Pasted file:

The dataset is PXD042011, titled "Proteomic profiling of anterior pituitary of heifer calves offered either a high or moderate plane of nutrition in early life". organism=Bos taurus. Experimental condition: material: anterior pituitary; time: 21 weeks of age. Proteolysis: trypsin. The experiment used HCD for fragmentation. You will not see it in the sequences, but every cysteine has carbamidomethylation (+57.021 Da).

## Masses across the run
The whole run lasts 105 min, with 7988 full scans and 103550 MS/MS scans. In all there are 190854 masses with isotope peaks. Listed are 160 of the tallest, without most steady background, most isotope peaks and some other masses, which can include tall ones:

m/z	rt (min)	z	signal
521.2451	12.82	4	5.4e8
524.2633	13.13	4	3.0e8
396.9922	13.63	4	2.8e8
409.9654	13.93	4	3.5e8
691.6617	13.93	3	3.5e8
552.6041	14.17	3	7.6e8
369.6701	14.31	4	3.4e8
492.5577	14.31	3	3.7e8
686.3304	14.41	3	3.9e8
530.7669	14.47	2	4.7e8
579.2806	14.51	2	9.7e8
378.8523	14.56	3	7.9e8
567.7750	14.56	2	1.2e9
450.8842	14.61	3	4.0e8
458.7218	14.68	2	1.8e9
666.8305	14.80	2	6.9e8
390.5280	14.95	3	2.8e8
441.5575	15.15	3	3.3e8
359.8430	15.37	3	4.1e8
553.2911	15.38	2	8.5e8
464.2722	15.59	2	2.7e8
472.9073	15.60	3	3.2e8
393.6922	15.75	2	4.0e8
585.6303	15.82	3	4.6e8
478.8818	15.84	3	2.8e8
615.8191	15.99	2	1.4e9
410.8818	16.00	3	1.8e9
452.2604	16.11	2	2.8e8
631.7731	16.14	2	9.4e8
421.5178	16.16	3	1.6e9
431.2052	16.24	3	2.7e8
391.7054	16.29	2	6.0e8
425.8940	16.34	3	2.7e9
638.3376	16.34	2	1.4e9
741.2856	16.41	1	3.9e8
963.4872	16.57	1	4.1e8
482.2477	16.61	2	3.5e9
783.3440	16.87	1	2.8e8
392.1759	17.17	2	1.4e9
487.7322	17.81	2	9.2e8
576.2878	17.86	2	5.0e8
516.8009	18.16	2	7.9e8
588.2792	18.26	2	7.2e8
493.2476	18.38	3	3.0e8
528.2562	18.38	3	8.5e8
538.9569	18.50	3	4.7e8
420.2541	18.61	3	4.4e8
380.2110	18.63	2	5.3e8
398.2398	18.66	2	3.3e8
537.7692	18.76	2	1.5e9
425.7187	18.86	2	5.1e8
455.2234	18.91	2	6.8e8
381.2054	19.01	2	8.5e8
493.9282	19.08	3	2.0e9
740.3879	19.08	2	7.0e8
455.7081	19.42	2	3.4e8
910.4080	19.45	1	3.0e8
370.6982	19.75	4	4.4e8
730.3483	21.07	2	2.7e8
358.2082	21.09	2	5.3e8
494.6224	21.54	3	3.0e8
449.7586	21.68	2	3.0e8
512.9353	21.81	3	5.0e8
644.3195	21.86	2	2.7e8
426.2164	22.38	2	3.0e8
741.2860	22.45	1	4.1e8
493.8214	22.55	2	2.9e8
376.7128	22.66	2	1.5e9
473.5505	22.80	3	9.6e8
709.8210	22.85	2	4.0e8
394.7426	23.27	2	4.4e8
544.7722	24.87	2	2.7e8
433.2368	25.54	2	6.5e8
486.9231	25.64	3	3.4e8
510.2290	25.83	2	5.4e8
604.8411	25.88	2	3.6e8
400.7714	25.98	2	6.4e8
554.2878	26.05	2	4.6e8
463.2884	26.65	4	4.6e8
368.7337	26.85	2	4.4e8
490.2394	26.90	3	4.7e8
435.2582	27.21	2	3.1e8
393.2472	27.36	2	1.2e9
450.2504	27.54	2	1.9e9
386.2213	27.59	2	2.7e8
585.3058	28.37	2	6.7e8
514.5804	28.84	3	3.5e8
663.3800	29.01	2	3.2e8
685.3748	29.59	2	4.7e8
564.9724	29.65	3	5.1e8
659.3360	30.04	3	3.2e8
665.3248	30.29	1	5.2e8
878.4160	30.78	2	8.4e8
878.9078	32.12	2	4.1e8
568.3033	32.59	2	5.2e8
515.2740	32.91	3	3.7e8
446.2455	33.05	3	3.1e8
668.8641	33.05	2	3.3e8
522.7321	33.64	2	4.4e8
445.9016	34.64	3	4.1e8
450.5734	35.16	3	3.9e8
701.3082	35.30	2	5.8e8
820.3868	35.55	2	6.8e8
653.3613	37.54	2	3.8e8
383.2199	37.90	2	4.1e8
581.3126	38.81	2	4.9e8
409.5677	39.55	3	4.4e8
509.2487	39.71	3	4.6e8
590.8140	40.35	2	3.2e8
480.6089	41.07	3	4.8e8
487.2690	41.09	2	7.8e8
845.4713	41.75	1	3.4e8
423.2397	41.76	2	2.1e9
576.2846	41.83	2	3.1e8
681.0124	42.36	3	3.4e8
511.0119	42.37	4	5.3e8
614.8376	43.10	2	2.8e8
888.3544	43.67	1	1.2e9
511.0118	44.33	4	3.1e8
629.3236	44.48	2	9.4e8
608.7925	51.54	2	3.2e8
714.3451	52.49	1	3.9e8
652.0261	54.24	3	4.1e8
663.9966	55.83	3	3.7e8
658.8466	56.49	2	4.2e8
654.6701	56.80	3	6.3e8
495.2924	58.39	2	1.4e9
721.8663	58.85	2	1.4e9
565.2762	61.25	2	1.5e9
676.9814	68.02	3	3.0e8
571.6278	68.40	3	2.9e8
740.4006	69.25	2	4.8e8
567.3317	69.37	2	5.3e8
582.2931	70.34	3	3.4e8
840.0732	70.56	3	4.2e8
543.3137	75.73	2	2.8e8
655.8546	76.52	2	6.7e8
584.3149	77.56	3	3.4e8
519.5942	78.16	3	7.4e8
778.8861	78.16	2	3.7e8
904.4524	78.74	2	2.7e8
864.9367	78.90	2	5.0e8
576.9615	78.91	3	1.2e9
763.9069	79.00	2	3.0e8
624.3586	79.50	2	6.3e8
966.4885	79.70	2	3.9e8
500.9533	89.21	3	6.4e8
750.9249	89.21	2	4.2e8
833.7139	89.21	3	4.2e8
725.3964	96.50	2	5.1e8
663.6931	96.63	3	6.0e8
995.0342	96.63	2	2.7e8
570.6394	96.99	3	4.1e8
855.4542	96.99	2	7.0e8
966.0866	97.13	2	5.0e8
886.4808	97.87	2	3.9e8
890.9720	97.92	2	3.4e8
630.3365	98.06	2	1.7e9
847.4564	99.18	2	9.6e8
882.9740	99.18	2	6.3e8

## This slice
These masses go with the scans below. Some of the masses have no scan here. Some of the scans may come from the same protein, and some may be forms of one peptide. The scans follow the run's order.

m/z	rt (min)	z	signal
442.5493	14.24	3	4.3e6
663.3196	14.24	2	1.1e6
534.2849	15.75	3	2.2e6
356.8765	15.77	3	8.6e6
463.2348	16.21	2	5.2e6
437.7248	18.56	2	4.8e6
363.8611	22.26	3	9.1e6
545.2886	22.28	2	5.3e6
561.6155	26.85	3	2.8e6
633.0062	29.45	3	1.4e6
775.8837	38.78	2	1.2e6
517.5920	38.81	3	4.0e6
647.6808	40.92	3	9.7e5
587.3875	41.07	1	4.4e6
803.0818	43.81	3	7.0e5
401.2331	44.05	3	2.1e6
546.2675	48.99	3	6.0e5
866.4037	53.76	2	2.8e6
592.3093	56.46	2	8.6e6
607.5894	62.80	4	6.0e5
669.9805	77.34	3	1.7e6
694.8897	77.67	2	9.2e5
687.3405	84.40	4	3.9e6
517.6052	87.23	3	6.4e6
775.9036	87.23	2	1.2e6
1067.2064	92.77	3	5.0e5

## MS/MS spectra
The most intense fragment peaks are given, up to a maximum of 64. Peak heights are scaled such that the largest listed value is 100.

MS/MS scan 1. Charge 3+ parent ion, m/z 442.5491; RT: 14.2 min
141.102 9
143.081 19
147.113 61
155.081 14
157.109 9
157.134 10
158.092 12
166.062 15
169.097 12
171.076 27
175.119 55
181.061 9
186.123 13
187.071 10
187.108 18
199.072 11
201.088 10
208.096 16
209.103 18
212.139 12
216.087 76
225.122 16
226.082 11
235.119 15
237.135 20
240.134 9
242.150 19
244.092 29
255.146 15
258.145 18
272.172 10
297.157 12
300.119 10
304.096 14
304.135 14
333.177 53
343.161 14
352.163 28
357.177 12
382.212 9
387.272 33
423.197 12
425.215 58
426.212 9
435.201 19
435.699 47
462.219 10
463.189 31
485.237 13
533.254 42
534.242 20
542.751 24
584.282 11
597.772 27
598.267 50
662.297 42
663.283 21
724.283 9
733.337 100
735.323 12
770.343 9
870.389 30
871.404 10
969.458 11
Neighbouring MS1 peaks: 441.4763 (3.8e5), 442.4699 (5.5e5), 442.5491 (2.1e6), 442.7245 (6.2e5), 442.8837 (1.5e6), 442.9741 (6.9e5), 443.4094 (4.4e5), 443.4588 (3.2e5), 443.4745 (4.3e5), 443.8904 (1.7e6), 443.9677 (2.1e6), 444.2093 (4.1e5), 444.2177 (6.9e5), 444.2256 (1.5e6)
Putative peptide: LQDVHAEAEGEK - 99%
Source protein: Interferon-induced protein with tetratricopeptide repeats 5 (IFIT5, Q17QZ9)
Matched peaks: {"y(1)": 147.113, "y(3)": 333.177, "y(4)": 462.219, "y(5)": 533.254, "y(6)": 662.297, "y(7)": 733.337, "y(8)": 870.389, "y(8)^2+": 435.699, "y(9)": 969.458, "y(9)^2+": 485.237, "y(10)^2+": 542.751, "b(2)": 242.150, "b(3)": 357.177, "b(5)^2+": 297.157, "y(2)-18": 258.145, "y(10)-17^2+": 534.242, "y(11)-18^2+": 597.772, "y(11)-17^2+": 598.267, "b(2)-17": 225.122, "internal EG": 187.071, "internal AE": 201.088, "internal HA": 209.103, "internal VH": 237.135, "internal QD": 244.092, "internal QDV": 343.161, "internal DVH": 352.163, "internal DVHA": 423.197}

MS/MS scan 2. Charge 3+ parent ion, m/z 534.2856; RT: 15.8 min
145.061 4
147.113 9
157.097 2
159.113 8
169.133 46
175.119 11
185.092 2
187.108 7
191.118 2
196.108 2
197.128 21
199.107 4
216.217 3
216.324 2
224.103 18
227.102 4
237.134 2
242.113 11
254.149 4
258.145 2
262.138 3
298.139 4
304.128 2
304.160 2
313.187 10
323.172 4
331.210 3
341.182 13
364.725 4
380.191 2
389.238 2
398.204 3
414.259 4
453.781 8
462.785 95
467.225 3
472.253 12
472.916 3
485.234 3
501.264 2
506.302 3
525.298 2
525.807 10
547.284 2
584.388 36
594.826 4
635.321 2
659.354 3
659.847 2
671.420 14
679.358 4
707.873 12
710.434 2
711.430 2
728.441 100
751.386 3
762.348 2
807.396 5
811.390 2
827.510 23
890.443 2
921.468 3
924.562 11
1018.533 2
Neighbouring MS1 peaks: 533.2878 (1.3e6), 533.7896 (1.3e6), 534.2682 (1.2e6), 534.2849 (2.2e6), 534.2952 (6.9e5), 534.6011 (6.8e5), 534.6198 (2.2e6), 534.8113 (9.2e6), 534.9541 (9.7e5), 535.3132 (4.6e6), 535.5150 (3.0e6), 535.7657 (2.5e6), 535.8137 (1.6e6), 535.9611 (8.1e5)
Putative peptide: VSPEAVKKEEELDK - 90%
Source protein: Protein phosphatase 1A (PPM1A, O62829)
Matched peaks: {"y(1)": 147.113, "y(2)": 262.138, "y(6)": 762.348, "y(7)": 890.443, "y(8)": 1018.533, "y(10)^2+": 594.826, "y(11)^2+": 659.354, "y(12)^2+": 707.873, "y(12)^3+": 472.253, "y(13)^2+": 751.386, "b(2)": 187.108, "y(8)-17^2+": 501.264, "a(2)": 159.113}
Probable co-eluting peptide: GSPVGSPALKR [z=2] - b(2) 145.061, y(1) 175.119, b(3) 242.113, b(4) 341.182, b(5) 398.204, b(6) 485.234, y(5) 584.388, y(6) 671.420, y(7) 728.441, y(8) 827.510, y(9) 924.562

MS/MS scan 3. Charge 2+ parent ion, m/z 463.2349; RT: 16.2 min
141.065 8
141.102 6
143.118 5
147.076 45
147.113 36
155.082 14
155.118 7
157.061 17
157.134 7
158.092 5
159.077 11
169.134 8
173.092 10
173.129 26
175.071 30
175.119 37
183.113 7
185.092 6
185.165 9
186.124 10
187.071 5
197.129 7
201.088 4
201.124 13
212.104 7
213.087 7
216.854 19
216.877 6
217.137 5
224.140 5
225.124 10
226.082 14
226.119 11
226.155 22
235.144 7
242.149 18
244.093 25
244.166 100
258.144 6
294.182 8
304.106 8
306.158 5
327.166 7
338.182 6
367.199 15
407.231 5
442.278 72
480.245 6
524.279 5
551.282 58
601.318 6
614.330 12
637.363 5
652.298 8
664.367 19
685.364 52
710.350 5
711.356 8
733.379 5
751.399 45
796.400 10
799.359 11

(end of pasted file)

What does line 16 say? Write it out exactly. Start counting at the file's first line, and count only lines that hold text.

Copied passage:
378.8523	14.56	3	7.9e8